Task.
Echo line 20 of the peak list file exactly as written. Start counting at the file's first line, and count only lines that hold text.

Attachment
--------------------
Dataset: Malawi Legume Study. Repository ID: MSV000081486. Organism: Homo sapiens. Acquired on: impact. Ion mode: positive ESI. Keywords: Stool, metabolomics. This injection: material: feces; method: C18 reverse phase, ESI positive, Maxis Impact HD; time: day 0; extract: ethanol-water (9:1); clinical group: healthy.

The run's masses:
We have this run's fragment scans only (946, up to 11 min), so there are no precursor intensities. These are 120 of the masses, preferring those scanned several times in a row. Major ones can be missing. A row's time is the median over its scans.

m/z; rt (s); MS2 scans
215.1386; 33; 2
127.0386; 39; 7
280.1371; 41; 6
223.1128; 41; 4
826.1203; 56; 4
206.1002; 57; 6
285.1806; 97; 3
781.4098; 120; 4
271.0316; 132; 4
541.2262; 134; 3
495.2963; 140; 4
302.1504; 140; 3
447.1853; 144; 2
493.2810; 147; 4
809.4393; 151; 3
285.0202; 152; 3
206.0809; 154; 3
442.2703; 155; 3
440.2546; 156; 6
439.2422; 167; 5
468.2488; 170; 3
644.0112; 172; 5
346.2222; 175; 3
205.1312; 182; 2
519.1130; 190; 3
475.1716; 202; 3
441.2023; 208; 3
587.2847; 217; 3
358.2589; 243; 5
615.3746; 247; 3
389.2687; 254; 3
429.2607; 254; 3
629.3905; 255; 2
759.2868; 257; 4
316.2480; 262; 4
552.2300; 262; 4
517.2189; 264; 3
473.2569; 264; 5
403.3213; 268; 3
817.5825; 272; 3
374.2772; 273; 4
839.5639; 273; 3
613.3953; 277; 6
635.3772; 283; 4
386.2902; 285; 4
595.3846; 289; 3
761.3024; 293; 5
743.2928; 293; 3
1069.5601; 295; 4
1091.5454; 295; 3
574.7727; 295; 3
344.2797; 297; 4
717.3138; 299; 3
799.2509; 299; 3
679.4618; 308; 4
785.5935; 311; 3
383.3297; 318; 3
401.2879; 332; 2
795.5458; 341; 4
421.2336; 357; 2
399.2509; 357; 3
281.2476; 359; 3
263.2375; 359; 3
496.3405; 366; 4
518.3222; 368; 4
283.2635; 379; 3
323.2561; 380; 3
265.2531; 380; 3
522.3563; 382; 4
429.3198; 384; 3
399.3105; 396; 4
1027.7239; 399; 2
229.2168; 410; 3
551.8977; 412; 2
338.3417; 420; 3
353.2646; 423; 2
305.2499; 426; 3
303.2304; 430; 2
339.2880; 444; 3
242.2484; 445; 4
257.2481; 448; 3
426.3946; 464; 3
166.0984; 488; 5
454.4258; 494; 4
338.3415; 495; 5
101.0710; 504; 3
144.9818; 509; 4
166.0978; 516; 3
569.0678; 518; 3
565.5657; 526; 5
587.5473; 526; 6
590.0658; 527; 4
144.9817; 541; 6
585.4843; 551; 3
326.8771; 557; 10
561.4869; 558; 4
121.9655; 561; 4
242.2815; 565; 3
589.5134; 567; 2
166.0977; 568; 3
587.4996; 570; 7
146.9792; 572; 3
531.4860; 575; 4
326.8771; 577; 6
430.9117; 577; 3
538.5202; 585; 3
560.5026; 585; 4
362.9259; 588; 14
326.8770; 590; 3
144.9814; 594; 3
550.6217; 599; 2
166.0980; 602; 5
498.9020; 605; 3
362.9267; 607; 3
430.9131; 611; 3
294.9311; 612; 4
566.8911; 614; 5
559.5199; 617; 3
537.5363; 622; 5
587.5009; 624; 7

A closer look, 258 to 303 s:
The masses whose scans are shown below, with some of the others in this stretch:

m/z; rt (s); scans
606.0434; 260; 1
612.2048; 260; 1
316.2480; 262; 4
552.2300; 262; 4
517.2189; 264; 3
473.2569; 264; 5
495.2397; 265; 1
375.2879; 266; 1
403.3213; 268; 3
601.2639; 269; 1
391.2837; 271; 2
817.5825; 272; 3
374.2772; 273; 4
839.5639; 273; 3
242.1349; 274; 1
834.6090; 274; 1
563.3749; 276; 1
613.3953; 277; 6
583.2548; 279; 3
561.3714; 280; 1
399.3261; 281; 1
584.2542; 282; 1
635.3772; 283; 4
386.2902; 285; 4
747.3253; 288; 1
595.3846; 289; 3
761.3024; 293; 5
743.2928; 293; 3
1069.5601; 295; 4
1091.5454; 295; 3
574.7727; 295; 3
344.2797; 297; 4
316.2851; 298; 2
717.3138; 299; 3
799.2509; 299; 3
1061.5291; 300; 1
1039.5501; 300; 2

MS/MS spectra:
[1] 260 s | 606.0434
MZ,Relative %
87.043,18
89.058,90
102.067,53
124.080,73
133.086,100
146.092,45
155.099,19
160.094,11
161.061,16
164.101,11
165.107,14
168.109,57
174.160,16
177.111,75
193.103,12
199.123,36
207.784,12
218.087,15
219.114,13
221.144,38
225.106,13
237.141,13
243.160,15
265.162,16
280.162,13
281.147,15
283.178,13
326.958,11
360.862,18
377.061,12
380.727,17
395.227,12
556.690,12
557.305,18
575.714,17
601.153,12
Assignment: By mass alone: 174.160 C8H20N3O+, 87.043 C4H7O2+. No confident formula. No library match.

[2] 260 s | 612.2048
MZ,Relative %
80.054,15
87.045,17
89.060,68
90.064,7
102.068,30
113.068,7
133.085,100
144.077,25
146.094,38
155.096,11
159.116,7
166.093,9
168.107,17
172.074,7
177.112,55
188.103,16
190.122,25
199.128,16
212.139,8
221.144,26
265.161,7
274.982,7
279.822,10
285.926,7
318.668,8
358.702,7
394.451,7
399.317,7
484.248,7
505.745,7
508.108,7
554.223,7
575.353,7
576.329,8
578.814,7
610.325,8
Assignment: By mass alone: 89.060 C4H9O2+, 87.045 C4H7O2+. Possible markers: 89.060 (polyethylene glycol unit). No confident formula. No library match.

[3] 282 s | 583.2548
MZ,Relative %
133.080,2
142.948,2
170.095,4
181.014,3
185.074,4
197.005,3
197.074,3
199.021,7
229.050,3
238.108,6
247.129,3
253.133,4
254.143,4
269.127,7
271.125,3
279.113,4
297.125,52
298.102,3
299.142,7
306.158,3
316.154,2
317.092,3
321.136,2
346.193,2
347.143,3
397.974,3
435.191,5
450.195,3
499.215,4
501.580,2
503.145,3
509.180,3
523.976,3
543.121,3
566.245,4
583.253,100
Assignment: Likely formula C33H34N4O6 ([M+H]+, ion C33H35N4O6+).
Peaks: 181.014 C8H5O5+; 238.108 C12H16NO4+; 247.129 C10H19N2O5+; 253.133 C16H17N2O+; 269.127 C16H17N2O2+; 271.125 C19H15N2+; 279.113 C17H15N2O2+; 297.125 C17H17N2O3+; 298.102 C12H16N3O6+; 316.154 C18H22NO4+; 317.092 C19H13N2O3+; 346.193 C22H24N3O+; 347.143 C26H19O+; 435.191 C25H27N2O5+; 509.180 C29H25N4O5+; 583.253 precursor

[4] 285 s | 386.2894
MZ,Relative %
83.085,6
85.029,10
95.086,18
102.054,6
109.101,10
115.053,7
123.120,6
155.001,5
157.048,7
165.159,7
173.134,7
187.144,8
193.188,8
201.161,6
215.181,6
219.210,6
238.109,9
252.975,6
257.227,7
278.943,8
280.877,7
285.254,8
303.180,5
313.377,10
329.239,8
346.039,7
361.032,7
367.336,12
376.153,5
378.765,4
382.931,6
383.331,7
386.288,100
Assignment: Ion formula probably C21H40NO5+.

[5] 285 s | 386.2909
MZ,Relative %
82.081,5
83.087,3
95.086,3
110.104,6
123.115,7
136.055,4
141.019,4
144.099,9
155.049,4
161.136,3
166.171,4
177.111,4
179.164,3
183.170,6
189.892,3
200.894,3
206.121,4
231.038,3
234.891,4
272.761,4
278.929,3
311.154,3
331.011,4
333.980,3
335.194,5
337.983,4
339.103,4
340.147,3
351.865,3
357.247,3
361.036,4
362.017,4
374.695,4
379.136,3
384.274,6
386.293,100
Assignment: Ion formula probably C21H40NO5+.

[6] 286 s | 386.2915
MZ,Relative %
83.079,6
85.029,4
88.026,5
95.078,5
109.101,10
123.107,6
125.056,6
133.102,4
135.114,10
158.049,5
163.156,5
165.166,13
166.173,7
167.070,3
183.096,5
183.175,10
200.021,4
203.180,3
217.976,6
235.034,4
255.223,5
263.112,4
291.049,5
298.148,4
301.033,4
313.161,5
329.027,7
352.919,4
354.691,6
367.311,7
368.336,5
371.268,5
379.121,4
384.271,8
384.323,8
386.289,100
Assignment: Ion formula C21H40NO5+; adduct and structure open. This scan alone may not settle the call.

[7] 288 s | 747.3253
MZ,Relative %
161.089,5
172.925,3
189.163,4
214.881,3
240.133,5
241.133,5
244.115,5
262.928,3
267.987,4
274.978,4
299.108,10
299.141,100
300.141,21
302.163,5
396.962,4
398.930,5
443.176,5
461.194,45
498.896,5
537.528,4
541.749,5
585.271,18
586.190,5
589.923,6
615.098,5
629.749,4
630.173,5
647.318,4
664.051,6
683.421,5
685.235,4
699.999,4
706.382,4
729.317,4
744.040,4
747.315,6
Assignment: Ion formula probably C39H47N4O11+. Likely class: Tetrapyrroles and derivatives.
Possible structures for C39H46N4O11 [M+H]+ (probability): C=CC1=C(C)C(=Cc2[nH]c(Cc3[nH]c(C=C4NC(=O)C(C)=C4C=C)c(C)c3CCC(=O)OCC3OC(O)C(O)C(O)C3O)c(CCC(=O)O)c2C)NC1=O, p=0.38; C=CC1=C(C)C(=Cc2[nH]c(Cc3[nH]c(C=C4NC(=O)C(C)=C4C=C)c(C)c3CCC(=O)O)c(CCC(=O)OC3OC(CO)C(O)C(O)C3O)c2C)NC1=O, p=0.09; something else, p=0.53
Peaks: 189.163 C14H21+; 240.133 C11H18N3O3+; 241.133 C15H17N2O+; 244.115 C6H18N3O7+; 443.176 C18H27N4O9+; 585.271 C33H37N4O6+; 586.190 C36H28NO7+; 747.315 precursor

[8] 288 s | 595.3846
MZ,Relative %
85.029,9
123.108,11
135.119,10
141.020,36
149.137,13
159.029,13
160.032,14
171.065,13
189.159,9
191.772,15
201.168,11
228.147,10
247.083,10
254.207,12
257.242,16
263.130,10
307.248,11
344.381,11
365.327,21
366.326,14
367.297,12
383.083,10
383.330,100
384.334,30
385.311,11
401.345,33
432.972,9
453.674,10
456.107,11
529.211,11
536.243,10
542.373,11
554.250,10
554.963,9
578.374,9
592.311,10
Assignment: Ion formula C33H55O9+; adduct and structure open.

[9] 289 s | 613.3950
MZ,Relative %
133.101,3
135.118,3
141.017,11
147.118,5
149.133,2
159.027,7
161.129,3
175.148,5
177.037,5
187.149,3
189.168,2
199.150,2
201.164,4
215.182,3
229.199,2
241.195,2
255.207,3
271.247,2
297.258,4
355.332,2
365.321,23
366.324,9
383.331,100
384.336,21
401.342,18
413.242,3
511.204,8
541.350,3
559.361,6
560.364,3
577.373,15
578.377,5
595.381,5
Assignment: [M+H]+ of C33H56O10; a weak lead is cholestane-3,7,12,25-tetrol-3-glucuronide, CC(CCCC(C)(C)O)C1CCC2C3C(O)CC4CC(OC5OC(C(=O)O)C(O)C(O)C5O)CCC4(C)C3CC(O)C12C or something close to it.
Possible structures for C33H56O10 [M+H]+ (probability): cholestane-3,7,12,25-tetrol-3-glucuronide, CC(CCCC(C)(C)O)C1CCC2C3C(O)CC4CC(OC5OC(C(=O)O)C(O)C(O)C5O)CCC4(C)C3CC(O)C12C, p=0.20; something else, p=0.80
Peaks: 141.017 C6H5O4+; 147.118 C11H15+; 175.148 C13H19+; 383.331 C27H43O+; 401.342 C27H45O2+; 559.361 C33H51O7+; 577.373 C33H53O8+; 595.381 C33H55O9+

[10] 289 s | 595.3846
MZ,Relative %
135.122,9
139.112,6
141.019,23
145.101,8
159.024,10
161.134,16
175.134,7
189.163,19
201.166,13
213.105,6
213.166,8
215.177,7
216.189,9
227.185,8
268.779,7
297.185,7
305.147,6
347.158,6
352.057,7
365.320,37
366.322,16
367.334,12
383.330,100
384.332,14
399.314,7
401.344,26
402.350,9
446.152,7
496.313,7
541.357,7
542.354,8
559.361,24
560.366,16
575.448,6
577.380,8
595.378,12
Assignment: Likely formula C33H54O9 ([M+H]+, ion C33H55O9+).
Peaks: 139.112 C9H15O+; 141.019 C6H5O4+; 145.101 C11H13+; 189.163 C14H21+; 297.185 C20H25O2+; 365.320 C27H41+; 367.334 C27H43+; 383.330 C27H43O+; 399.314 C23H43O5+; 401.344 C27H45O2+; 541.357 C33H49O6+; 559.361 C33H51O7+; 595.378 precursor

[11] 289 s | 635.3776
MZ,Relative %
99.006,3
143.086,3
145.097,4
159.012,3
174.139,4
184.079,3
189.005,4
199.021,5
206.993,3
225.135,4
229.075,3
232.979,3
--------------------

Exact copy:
285.0202; 152; 3